No-Fear Lace Bowls

I love to make what I call “no-fear” projects. Basically, they are projects that you really can’t go wrong, but if you do make a little boo-boo, no one will notice. Have no fear to try this project.

British textile artist, Jan Tillett, for Colouricious demonstrates how to make pretty lacy bowls from thread scraps, candy wrappers and water-soluble facing in this lovely video. This is one of the few videos I’ve seen that is not only clear, but shows a beautiful end-result. It must be very easy to make, too, because if you listen to the background, Jan Tillett must be at a tradeshow booth to demonstrate this project.

I like her tip of cutting the excess facing so the water doesn’t become too “gloopy.” Enjoy! Let me know if you try this with your bits and bobs.

Wouldn’t it be pretty as a pocket overlay? Or embellished with beading? How about a long piece for a pretty scarf or wrap? Maybe this is an excuse for me to eat more candy so I can save sweets wrappers? 😉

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What is Carrickmacross Lace?

Irish Carrickmacross Lace

Irish Carrickmacross Lace (Photo:irishcarrickmacrosslace.com)

I’ll admit that before the press release from the Royal School of Needlework’s about the lace on Kate Middleton’s wedding dress, I’d never heard of “Carrickmacross lace.” So, kudos to Kate Middleton’s wedding dress; the resurgent interest in sewing and the needlearts; and the public’s interest to know details about every minutia, that schools such as the Royal School of Needlework and the type of embroidery and lace detail was mentioned right alongside with wedding dress designer Sarah Burton’s name.

Map of Carrickmacross, Ireland

(Image source: Wikipedia)

Carrickmacross lace is a type of needle lace. Originating in the 1820’s in Carrickmacross of the County Monaghan in Ireland. It evolved from some of the appliquĂ© lace acquired by a Mrs. Grey Porter, the rector’s wife, on her honeymoon to Italy in 1816.

“Mrs Grey Porter, like other ladies of her class, saw in the craft a way to provide much needed employment for young women in rural Ireland. She and her maid Ann Steadman, learned the appliquĂ© technique by copying the Italian work and in about 1820, they established an appliquĂ© lace-making class which soon attracted a number of young women to apply this potentially remunerative craft.” — irishcarrickmacrosslace.com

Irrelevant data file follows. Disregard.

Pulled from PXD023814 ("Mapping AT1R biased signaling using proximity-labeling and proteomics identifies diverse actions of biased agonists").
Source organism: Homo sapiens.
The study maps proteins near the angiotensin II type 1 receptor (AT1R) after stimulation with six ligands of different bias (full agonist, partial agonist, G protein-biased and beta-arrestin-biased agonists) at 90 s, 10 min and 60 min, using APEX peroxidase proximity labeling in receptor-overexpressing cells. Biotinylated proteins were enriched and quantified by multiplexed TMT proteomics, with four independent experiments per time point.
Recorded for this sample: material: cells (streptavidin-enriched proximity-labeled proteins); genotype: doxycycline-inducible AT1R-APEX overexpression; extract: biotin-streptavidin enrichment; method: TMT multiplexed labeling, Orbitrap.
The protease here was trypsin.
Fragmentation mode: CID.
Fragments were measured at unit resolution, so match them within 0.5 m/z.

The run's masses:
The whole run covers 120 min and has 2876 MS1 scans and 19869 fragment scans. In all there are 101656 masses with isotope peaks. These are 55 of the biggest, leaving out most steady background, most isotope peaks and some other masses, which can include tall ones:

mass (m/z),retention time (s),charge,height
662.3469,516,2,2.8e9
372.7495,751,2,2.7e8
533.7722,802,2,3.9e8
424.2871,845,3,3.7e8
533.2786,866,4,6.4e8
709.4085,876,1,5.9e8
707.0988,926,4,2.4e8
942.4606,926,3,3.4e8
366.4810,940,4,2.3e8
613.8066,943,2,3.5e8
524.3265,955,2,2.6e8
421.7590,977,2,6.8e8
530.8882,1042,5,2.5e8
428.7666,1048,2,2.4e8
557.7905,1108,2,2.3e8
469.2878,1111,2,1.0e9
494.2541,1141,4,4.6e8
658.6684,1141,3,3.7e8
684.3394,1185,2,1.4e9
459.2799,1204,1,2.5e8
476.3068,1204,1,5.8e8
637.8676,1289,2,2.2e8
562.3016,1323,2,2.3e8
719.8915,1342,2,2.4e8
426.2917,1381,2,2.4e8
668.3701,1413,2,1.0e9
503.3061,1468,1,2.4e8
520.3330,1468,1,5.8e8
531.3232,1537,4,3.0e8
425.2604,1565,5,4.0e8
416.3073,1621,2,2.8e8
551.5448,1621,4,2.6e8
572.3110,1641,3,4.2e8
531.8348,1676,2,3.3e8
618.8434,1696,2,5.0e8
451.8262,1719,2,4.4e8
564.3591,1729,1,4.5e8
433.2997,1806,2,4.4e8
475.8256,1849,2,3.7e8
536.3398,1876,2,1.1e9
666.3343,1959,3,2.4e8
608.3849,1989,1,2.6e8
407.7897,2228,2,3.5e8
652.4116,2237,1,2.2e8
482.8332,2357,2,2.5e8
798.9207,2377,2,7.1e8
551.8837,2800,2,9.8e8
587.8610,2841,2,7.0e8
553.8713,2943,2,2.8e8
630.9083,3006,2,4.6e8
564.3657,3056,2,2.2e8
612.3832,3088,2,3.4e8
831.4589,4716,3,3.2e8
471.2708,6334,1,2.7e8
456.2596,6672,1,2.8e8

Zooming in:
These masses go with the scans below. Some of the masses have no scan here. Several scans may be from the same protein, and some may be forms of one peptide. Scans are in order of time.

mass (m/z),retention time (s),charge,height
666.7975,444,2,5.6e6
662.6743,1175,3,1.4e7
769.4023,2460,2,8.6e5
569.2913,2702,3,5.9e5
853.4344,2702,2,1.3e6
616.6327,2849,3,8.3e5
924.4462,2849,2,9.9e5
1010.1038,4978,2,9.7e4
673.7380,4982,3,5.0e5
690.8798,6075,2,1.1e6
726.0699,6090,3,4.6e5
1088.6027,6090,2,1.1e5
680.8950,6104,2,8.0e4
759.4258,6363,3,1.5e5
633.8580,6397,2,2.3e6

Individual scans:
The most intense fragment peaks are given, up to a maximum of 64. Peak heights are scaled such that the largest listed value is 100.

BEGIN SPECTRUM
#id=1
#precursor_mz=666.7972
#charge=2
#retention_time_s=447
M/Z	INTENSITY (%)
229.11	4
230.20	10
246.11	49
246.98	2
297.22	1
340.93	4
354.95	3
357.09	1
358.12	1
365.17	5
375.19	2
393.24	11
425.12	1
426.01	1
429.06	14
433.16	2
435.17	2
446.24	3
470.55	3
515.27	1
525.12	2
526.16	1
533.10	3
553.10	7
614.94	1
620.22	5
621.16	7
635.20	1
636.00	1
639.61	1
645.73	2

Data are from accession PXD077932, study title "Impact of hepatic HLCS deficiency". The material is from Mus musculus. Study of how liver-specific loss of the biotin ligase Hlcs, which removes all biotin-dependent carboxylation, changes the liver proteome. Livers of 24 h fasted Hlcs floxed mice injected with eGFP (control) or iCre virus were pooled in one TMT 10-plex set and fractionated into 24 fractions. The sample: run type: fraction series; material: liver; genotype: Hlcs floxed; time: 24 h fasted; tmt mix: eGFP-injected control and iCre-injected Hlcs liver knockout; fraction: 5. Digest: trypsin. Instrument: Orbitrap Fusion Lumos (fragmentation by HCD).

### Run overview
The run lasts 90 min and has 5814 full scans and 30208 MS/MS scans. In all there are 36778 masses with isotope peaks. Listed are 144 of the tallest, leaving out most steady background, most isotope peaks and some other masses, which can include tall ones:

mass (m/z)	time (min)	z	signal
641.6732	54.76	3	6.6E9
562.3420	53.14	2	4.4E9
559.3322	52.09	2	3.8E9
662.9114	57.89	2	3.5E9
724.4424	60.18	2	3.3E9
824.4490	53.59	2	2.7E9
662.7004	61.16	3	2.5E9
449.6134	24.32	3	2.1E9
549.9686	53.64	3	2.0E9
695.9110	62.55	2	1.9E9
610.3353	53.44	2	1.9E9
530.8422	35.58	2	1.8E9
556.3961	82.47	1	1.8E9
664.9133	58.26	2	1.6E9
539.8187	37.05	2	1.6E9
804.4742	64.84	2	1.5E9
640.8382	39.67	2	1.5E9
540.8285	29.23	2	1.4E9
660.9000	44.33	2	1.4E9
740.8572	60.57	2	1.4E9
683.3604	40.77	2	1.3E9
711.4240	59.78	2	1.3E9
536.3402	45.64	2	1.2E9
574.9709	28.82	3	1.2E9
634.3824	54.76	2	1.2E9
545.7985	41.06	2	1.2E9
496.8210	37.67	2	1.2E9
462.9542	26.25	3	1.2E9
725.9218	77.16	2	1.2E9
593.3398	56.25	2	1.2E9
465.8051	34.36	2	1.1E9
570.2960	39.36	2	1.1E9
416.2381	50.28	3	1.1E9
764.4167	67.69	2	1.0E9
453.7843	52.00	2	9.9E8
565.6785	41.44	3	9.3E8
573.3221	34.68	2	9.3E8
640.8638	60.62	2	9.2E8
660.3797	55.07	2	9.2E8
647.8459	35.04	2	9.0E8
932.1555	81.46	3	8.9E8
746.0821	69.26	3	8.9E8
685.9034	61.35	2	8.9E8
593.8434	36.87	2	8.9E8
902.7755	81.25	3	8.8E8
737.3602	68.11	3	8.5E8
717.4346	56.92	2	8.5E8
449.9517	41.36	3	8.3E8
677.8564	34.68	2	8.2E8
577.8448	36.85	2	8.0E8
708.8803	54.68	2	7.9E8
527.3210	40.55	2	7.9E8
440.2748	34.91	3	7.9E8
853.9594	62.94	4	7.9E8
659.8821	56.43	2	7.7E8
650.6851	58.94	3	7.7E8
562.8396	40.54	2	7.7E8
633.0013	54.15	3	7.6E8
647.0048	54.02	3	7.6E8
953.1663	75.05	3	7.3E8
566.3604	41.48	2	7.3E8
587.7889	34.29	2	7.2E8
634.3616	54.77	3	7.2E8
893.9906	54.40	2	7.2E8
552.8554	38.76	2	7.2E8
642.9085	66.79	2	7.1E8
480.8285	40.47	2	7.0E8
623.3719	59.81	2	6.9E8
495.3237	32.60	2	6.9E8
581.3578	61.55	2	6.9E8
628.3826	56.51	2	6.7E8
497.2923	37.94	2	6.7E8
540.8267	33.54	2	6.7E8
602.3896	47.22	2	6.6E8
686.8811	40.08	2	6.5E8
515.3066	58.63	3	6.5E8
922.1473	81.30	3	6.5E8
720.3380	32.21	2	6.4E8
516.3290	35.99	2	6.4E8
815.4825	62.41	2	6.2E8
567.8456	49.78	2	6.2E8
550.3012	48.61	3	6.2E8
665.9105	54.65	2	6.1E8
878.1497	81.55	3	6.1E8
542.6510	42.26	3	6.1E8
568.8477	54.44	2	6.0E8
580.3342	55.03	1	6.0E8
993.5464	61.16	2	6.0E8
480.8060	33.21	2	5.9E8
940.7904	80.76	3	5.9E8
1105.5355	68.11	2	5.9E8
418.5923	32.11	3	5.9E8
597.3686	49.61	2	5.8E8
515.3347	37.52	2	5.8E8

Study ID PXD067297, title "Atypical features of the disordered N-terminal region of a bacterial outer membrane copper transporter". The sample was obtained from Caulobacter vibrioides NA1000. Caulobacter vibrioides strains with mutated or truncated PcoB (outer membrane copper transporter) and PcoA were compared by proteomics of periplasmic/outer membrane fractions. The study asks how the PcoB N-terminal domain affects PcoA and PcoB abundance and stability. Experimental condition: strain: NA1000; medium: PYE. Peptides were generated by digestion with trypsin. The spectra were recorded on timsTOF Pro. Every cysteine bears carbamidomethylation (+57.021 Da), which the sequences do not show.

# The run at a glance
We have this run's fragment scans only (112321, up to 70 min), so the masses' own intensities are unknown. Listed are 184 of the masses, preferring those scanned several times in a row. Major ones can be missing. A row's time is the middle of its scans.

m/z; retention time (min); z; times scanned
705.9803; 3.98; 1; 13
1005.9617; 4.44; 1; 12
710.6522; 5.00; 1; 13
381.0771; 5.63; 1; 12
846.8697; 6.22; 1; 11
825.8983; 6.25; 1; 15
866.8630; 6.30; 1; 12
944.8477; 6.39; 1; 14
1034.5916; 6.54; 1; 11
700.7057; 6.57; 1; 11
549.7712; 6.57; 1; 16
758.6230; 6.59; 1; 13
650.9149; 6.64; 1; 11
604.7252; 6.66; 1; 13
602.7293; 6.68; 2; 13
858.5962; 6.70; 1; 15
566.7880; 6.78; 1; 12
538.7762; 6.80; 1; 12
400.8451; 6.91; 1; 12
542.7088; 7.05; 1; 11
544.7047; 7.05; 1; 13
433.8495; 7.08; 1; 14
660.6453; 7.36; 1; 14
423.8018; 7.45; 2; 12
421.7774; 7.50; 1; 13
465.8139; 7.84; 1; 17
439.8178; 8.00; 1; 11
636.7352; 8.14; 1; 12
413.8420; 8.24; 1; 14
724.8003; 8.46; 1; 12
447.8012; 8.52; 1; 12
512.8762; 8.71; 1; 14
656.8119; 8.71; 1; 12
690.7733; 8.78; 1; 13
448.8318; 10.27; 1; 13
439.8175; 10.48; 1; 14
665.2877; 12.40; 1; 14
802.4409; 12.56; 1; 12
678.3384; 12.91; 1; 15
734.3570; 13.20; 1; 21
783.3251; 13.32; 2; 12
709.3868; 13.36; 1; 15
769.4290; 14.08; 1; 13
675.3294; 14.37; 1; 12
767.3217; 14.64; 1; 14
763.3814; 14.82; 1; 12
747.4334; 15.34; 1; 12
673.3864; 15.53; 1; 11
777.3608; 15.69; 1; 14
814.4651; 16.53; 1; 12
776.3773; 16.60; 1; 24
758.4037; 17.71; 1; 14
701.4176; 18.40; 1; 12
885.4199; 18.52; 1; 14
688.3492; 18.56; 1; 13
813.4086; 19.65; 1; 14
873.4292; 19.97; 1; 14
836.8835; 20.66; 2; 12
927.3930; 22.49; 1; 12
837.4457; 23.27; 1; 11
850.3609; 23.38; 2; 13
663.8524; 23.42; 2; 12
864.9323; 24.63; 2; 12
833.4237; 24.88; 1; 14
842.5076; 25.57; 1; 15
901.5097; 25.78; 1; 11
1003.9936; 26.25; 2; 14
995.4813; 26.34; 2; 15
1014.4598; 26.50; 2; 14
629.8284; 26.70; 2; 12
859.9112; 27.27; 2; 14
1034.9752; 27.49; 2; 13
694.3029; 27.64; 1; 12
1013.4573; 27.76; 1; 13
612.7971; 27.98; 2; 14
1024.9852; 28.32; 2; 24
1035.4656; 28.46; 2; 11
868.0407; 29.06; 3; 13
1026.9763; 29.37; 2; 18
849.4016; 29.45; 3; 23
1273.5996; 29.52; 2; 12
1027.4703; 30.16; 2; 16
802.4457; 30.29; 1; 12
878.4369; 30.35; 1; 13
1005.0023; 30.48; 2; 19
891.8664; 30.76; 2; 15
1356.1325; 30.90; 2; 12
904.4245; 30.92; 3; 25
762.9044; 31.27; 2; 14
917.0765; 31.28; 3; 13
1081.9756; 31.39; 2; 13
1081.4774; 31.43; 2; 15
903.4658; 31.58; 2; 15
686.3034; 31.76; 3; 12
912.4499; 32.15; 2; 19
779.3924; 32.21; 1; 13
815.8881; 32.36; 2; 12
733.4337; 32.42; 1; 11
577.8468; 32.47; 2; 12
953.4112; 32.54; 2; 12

Carrickmacross lace sample

(Photo: lace.lacefairy.com)

During the famine it became an important source of rural family income — which was common with lace production everywhere. It was “made by the poor for the rich and famous.”

Fortunately, this technique did not die out as other art forms did, due in part to the local St. Louis Convent. The nuns still teach this needleart today.

The lace is worked by tacking fine muslin onto machine netting. The design is outlined, the unwanted muslin is then cut away and the open areas are filled in with needle lace. When this process is complete the excess organdy is cut away revealing the design. A further effect, called “guipure,” also a feature of this lace, is achieved by linking areas of the pattern, creating a very intricate design of open work. Colorful terms are used to identify the extensive range of stitches which enrich and embellish the pattern — bars, pops, cobweb, etc. Carrickmacross lace is sometimes confused with Limerick lace, which does not use the cutwork.

Princess Diana wedding dress sleeve detailWhat we weren’t able to see in the Duchess of Cambridge’s wedding ensemble was her three petticoats of hand-embroidered lace and embroidered shoes, also embroidered by the Royal School of Needlework craftsmen and craftwomen.

Princess Diana’s wedding dress sleeves also featured Carrickmacross lace, which was handworked by the Royal School of Needlework.

Carrickmacross Lace Demonstration

Here are a couple of videos demonstrating this intensive handwork. I love the woman on the right in the second video when she shakes her head at the camera in disbelief. I have a feeling she’s going to have a UFO. 😉

This next link is a wonderful video with close-ups of Carrickmacross lace samples from The Virtual Textile Museum. The narration is in Italian, but pictures speak a thousand words.

Lace Gallery Interior

(Photo: Carrickmacross Lace Gallery)

If you’re in County Monaghan and interested in seeing more Carrickmacross lace, then a visit to the Carrickmacross Lace Gallery will surely be on your must-see list. Send us a postcard if you do visit the Carrickmacross Lace Gallery!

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